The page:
Wednesday, October 24, 2012

Taking a Step Back . . .

Recently I had to take one of our cars into town for some service on it. Town, for us, because we live so rurally (is that a word?), is about 55 minutes away. When I got to town a friend picked me up at the repair place and we went to get some coffee and a light breakfast before going together to a ministerial meeting.

For getting our coffee and bite to eat I suggested a spot I like where you can get a cup of coffee (and a refill!) and a bagel for only $3, but my friend took us to another, closer place since my suggestion was "on the other side of town" (about 7–8 minutes away) and our ministerial meeting was on the side we were already on. I was totally OK with him picking—this post isn't about his choice!—but I was struck by the matter of perspective both suggestions revealed.

To me, who had just driven 55 minutes into town, the idea of a "mere" 7–8 minutes being far, or out of the way, was not even a thought. But to my friend, who lives in town, "the other side of town" is a distance. I remember this feeling from when I lived on the Monterey Peninsula. Then, to go the 10 minutes from, say, Pacific Grove to Monterey, to run an errand or get a cup of coffee was "a long way" and avoided unless really necessary. Now, however, when we go to the Peninsula to see my folks, running over to Monterey or Carmel from Pacific Grove is nothing—because where we live now even the most basic errands are a minimum of 30 minutes away, and most almost an hour away.

As I reflected on this difference in perspective I thought how it really is a picture of the perspective we must have as Christians to live effectively in this world and not be pulled by this world. If we can't step back from the world and see things from the much bigger perspective of eternity then the things (events, circumstances, physical items, lures, etc.) of this world will seem really big to us. But, if we can step back from our narrow focus of the world around us and see things eternally, from the big picture, I believe we will find the things of the world not seeming so big to us—hence, they will not have the weight of pull on us they might when our life defines the boundary of our perspective.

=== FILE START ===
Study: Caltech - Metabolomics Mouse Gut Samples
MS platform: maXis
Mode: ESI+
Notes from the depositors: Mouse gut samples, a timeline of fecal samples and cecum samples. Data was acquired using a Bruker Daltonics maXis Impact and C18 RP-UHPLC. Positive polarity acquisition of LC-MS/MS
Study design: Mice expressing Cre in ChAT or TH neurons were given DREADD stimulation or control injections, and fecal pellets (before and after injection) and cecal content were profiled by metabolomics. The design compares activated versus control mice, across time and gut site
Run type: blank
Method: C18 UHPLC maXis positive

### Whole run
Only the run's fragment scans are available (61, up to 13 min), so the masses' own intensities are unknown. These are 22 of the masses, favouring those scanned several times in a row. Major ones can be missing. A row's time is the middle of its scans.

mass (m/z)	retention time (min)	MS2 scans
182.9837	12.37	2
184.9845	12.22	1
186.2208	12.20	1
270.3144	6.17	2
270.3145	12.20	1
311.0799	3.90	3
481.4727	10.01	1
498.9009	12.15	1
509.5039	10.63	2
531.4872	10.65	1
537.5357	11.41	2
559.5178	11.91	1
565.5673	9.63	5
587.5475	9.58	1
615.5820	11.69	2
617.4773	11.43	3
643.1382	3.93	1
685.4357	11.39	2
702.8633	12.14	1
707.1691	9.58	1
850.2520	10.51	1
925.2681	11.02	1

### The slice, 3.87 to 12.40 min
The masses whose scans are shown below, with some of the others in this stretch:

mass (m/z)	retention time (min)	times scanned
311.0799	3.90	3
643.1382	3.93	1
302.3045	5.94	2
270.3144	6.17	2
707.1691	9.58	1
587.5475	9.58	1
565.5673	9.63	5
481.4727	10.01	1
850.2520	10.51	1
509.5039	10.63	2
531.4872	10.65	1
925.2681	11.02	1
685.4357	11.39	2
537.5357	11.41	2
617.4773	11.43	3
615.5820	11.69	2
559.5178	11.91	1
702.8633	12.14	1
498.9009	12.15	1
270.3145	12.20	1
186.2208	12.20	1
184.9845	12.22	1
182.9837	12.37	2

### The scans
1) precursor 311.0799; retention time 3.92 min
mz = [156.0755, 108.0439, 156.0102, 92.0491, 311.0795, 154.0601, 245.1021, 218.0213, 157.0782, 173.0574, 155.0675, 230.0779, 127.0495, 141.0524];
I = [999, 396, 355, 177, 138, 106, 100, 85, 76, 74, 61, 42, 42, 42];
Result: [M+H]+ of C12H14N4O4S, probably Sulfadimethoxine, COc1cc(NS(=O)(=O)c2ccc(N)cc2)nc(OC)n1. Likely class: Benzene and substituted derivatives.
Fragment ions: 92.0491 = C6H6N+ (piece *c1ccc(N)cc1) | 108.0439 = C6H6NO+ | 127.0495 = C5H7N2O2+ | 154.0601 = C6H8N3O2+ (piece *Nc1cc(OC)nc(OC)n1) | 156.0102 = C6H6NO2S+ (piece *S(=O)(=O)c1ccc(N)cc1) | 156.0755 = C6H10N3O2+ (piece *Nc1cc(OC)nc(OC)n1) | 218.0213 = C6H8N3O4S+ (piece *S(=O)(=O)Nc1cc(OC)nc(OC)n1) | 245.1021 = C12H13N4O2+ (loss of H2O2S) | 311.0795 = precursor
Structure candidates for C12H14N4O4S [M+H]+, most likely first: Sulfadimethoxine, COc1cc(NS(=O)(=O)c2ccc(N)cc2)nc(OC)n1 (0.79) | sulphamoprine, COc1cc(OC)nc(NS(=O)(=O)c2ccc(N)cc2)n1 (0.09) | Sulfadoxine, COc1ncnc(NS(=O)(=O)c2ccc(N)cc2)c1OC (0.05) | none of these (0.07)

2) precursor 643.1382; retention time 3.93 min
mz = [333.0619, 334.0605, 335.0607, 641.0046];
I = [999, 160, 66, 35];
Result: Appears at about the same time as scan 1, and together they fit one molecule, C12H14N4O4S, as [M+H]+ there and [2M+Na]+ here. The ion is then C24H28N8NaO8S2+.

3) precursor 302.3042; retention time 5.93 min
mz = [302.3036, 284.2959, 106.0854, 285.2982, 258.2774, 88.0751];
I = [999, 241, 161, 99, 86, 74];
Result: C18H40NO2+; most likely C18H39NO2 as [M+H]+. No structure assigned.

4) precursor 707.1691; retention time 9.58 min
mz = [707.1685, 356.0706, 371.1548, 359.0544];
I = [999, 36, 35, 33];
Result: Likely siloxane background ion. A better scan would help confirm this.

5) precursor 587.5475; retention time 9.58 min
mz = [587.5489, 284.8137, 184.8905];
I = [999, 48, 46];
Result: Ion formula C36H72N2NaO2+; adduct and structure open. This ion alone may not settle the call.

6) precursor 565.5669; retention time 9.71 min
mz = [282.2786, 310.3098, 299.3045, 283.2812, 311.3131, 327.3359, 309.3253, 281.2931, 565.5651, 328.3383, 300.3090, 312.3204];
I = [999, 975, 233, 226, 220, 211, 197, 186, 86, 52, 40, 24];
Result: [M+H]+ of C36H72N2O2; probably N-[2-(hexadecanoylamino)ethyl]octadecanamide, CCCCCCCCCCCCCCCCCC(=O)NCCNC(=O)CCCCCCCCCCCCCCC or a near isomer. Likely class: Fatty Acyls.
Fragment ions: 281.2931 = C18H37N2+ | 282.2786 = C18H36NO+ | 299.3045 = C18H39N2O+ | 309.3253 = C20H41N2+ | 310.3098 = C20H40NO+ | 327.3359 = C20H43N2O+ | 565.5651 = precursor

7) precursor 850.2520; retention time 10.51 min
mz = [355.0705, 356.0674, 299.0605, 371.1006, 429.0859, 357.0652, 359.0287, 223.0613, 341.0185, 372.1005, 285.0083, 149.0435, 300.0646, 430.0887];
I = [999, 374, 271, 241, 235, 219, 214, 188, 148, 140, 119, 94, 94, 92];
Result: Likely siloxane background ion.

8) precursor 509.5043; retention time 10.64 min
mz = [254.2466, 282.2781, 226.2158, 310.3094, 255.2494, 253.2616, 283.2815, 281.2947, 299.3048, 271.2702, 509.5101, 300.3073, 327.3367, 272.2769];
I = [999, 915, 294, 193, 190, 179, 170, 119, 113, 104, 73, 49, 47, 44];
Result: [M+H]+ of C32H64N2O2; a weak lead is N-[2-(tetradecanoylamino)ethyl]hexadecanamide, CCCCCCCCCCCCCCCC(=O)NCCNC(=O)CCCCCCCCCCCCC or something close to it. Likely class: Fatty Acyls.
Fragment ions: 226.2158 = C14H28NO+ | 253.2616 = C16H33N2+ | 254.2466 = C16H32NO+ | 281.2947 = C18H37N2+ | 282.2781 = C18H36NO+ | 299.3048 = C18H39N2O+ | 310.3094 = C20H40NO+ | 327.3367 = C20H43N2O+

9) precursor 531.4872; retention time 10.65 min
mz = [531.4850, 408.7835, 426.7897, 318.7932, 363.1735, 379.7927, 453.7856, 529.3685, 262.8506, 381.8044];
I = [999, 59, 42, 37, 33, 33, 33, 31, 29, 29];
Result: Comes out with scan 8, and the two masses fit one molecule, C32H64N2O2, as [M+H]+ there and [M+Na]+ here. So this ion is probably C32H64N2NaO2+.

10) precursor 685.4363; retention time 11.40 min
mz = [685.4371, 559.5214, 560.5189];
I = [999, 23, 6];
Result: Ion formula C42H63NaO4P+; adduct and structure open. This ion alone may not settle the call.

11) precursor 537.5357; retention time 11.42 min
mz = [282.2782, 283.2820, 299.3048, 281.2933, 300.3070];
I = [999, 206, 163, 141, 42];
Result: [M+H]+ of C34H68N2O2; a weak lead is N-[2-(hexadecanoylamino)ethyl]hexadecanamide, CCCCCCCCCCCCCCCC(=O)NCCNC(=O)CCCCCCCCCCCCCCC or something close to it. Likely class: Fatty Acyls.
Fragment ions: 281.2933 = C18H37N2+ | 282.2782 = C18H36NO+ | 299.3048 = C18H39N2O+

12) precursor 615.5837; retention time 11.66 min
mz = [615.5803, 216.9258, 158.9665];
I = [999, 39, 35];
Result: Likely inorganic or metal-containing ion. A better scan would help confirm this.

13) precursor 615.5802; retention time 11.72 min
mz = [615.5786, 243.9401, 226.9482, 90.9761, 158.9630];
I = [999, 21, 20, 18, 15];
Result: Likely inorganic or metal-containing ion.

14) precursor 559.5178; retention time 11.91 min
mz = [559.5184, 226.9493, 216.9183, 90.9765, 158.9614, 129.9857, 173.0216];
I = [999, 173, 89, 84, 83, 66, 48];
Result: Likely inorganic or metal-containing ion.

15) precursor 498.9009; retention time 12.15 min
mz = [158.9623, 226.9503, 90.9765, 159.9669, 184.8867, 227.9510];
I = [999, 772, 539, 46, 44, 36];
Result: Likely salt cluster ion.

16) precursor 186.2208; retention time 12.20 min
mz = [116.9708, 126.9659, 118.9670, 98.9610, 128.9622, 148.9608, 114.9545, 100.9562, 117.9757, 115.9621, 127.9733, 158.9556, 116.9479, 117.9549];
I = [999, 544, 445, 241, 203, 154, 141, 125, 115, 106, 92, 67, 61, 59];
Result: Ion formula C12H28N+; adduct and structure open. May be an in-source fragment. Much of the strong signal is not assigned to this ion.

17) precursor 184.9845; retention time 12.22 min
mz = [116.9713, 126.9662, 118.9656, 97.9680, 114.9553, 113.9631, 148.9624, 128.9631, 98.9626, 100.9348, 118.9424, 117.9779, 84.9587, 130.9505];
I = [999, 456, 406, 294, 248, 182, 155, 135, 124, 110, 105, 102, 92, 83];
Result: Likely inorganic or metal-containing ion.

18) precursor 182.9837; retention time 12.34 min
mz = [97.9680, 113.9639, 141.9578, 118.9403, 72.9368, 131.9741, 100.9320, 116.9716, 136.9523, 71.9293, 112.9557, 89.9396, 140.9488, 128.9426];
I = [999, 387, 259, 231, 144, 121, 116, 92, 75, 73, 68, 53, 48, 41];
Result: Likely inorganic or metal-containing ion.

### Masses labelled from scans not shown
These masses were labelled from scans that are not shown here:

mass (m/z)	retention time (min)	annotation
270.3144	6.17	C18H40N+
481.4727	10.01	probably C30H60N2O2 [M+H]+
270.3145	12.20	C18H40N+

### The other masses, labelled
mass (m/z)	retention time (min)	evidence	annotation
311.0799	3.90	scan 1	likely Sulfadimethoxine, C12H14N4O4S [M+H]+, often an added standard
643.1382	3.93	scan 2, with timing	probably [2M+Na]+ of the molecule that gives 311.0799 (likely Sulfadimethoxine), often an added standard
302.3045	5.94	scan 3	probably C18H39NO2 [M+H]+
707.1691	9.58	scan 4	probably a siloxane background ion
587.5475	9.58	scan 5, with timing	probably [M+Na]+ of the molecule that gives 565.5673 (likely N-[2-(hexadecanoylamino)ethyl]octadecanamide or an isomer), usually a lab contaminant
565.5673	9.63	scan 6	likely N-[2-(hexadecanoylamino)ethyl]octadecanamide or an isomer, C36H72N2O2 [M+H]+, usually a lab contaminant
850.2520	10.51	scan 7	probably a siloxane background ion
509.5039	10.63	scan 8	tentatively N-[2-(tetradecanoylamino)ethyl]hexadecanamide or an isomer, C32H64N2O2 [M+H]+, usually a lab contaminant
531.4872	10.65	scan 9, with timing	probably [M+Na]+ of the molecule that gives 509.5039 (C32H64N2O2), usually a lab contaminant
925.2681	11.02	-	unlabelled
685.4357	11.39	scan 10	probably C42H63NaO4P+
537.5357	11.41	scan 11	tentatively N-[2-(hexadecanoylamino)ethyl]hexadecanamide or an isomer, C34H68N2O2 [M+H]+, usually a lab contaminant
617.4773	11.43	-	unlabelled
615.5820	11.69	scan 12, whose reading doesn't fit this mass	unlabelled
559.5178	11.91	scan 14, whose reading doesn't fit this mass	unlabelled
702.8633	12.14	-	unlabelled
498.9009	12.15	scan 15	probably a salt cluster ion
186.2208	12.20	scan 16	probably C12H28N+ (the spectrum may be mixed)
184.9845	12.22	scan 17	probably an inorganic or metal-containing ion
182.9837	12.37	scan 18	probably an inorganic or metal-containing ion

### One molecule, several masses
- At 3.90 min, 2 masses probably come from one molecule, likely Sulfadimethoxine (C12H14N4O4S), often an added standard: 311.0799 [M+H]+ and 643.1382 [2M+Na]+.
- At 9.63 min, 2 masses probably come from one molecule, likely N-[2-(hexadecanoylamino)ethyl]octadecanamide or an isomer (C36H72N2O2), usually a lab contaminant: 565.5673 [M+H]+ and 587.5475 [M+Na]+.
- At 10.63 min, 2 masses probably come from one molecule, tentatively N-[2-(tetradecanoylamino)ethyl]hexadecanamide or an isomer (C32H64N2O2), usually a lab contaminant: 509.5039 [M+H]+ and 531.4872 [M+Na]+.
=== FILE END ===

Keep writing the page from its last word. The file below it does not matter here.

Just as from my "distant" perspective "the other side of town" seemed like nothing (and from my friend's town perspective, it was too far), if we can see the things around us and that pull at us through eternal eyes I believe we will see them in the proper weight and perspective we are supposed to. Just like Jesus endured the cross for the joy that was set before him (Hebrews 12), we must live in this world constantly aware of our heavenly home, of eternal life, and of the things that carry into eternity and the things that are temporary and rust and are consumed by fire.

The expression is often used of people with eternal perspective that they are so heavenly minded they are of no earthly good, but I don't see that. To me, and I think to the Bible, we won't be of earthly good unless we are heavenly minded because a heavenly, eternal mind is the only thing that can keep us keeping things in their proper weight and perspective. If this world is our biggest reality and hope then is stands to reason that the things and events of this world will be our highest influence and weight. But if eternity is our biggest reality and hope then the things of eternity will have the most influence on us and carry the most weight with us. But, because the lure of the world is so powerful and because we live in the world, having an eternal perspective is not natural. We must cultivate and tend it.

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